The September 5 Village Board meeting includes the presentation of a proclamation recognizing September as National Suicide Prevention Month, which raises awareness about suicide as a serious public health problem, as well as the resources available to assist those in crisis.
As part of National Suicide Prevention Month, the Village’s Health and Human Services Department reminds community members of the following resources and Village programs available to assist them.
The 988 Suicide & Crisis Lifeline is available 24/7 and provides free and confidential support for people in distress, prevention and crisis resources for you or your loved ones, and best practices for professionals. Dial 988 or chat 988lifeline.org/chat.
An alternative to 911, the 988 Lifeline connects callers to mental health professionals rather than law enforcement. Counselors who answer the phone are trained to provide immediate counseling, de-escalate suicidal or distressed thoughts, and connect people with local resources. In cases where the crises requires an immediate in-person response, mobile (mental health) response teams will respond to the caller’s location to assist them through the crisis.
Skokie Health and Human Services licensed clinical social work staff are available to guide community members with information about area resources to help with education, access to support services, and prevention. Call 847-933-8208 for information.
In addition to the 988 Lifeline, the following resources are available to assist community members in crisis or who need support:
Village’s Co-Responder Program
The Skokie Police Department’s two-person Co-Responder Team responds to individuals in crisis, linking them to services, monitoring individuals post-initial response, and providing follow-ups with individuals in need of ongoing services. The team includes Skokie Police Officer Kimberly Blue, who has completed Crisis Intervention Team (CIT) training for law enforcement, and Village social worker Brian McHugh.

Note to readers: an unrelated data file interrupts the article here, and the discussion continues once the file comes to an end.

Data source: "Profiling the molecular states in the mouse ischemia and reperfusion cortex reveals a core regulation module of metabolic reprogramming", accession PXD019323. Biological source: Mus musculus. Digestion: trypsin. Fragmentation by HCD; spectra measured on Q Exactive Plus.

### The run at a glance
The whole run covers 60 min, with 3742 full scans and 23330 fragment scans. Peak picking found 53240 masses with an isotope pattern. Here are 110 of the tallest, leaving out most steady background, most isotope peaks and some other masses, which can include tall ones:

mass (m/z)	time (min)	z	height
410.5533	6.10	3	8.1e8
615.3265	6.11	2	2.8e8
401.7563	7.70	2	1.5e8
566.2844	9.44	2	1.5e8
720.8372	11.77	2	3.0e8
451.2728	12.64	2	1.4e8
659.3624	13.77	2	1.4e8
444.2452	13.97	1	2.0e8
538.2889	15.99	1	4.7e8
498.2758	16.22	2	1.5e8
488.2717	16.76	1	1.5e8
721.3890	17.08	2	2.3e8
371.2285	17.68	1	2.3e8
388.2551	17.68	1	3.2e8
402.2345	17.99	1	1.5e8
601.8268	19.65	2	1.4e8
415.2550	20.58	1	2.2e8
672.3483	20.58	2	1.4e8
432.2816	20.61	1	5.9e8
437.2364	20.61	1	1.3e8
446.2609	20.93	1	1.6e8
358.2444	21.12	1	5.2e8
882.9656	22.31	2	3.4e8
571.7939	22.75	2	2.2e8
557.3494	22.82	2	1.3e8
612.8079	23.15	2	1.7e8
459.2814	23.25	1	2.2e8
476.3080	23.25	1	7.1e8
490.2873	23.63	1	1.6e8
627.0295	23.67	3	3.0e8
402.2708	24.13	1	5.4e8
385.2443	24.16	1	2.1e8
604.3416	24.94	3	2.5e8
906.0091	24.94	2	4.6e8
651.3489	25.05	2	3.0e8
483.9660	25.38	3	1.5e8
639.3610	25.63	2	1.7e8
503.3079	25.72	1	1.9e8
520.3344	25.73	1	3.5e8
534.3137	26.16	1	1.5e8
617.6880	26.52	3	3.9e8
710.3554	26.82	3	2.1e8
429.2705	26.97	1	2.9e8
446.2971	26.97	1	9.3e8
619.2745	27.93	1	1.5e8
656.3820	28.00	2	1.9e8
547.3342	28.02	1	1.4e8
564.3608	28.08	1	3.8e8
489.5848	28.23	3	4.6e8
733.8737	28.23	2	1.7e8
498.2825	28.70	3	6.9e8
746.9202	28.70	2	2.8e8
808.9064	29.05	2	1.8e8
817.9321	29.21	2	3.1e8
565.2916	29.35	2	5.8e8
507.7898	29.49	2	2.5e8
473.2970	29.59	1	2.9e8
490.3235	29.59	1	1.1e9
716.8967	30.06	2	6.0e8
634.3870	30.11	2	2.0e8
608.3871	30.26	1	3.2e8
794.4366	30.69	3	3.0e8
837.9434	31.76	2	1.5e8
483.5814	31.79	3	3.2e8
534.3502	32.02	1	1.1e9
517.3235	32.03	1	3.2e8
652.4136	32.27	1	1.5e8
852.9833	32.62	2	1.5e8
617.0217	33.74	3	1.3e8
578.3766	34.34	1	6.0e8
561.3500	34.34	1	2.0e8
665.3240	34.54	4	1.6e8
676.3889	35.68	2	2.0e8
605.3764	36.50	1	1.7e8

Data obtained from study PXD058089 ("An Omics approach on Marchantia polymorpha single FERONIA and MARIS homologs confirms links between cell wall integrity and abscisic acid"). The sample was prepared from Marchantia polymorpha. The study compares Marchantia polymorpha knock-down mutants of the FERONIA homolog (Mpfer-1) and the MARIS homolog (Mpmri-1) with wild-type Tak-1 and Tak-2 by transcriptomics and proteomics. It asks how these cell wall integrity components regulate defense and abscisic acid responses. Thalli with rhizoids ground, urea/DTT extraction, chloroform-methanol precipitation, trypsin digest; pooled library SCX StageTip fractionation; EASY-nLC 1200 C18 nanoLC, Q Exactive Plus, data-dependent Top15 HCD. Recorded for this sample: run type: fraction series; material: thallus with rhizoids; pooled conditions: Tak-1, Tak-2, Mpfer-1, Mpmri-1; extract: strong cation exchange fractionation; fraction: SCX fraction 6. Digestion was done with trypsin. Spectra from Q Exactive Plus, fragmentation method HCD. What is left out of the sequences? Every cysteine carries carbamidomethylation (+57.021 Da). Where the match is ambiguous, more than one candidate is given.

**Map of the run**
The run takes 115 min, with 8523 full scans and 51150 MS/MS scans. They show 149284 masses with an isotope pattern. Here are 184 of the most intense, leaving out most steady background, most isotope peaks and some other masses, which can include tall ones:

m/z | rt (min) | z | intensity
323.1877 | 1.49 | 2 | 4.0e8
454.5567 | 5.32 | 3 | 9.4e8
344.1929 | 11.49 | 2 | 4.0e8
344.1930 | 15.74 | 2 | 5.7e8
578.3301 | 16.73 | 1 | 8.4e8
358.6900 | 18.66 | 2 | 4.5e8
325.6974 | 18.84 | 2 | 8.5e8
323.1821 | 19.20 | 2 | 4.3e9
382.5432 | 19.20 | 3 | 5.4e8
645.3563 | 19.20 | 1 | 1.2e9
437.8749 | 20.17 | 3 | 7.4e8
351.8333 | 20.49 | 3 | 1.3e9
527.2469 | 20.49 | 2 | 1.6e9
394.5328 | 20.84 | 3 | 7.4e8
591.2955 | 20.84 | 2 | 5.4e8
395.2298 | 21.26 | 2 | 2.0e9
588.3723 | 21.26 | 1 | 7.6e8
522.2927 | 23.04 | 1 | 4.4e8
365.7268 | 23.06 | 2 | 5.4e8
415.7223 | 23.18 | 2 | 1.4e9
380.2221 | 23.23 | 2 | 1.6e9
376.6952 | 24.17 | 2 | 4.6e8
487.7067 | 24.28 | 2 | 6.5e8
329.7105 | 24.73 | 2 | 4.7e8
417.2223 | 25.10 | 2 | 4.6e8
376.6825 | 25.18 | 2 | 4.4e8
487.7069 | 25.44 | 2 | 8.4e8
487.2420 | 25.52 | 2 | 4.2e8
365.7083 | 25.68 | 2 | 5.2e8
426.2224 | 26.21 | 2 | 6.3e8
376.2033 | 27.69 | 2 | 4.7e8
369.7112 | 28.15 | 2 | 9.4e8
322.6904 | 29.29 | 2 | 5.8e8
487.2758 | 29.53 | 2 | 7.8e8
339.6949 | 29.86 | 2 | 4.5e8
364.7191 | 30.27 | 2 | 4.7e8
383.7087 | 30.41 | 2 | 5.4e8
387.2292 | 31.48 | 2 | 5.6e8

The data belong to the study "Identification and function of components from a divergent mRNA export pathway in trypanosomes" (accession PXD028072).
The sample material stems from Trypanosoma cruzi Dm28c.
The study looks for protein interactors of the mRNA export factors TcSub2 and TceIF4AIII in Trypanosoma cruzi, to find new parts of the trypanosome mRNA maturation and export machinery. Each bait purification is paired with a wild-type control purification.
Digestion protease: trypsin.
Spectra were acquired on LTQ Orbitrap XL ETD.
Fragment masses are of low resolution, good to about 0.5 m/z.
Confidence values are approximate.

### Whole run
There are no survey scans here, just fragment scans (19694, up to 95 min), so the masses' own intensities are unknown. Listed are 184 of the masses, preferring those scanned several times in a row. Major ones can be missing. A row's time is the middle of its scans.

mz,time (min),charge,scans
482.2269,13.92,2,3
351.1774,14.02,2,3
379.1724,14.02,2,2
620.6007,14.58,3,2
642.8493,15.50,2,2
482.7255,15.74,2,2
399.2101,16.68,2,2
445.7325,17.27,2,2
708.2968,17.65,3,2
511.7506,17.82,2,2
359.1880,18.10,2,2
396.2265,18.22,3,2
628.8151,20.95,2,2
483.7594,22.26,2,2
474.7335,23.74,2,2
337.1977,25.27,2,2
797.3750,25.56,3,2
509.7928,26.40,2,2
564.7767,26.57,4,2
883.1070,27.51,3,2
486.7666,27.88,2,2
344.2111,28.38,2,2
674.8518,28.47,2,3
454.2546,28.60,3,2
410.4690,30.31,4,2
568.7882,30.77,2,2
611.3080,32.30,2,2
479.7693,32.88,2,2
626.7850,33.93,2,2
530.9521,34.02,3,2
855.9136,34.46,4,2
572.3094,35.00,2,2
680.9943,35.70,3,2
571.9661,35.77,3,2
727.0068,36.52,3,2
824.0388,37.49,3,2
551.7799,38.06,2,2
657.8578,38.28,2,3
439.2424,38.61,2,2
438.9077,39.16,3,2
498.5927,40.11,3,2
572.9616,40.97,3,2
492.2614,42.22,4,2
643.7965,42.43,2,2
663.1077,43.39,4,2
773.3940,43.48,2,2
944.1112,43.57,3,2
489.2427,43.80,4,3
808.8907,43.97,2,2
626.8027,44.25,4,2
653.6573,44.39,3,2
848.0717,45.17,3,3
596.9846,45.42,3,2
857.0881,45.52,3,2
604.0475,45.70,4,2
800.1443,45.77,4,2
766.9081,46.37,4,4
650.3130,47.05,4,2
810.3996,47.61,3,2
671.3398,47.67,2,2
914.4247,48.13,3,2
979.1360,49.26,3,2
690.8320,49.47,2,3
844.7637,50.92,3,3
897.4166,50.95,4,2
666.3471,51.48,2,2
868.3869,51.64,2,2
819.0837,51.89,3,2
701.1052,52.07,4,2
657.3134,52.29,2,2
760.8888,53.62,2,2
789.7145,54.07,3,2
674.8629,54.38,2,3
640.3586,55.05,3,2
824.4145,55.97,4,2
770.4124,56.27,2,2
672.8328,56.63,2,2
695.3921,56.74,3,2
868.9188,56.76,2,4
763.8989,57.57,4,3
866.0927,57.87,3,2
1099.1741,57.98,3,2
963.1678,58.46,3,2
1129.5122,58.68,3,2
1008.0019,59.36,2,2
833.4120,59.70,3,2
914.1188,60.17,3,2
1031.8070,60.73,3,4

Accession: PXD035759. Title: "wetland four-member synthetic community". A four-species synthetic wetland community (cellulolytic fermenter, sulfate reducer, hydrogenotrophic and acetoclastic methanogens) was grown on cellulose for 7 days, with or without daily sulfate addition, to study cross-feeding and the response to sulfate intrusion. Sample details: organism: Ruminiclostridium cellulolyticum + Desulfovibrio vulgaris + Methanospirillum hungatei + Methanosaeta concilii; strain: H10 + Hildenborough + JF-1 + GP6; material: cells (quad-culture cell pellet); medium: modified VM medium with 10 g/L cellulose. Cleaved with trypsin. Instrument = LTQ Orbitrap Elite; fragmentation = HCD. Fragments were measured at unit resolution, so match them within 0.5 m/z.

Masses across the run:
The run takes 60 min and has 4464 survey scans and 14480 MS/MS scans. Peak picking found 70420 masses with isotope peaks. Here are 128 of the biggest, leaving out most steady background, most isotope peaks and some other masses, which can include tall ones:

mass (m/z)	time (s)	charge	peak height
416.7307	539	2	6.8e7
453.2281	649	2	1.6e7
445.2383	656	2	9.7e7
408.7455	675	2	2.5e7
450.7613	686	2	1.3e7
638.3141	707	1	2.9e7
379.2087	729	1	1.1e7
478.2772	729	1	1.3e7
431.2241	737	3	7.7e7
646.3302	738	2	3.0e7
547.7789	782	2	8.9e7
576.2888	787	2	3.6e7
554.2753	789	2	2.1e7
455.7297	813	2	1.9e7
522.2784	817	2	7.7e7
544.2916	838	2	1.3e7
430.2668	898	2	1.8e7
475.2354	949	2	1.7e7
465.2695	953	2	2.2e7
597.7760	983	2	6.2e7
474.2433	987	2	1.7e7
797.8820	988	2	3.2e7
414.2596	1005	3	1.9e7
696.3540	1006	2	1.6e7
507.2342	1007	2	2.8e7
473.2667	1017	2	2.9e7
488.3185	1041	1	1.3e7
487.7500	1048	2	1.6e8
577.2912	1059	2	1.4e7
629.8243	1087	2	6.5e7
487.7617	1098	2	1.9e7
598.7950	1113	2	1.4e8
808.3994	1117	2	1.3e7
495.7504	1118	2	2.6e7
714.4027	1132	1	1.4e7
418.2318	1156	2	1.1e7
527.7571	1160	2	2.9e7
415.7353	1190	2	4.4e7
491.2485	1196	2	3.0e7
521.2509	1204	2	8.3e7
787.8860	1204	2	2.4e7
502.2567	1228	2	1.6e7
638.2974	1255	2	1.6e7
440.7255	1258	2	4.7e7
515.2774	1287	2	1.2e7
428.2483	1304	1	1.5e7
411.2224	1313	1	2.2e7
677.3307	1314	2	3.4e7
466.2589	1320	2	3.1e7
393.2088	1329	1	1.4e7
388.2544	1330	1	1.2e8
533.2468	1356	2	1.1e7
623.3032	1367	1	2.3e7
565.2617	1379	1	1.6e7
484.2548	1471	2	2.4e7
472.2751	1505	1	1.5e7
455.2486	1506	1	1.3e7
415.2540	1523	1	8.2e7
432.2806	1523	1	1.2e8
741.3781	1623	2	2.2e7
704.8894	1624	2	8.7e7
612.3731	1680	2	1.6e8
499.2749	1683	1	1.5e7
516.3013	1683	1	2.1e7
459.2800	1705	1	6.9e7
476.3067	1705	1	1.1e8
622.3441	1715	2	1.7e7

Skokie Police Department Crisis Intervention Team (CIT) Training
The Skokie Police Department has a goal of sending every sworn officer to Crisis Intervention Team (CIT) training, a State-certified 40-hour course that provides officers with information and tools to help them in interacting with individuals suffering mental health crisis and connecting them to services. As of August 2023, 68 percent of sworn Skokie officers have completed CIT training. Every year, the department works to enroll as many officers as possible given the program’s high, statewide demand.
Village’s Medical Reserve Corps Seeking Mental Health Professionals
The Skokie Health and Human Services Department’s Medical Reserve Corps (MRC) is a group of volunteer health professionals that enhances the Village’s emergency preparedness and response capabilities. The Village’s MRC has expanded to include mental health professionals. Interested in volunteering your skills and expertise? Complete the application (PDF).
Know the Warning Signs
Becoming familiar with warning signs may help a loved one who might be at risk for suicide, especially if the behavior is new, has increased, or seems related to a painful event, loss, or change. If you or someone you know is experiencing a mental health crisis, call or text 9-8-8 or chat 988lifeline.org/chat.
- Talking about wanting to die or to kill themselves
- Looking for a way to kill themselves, like searching online or buying a gun
- Talking about feeling hopeless or having no reason to live
- Talking about feeling trapped or in unbearable pain
- Talking about being a burden to others
- Increasing the use of alcohol or drugs
- Acting anxious or agitated; behaving recklessly
- Sleeping too little or too much
- Withdrawing or isolating themselves
- Showing rage or talking about seeking revenge
- Extreme mood swings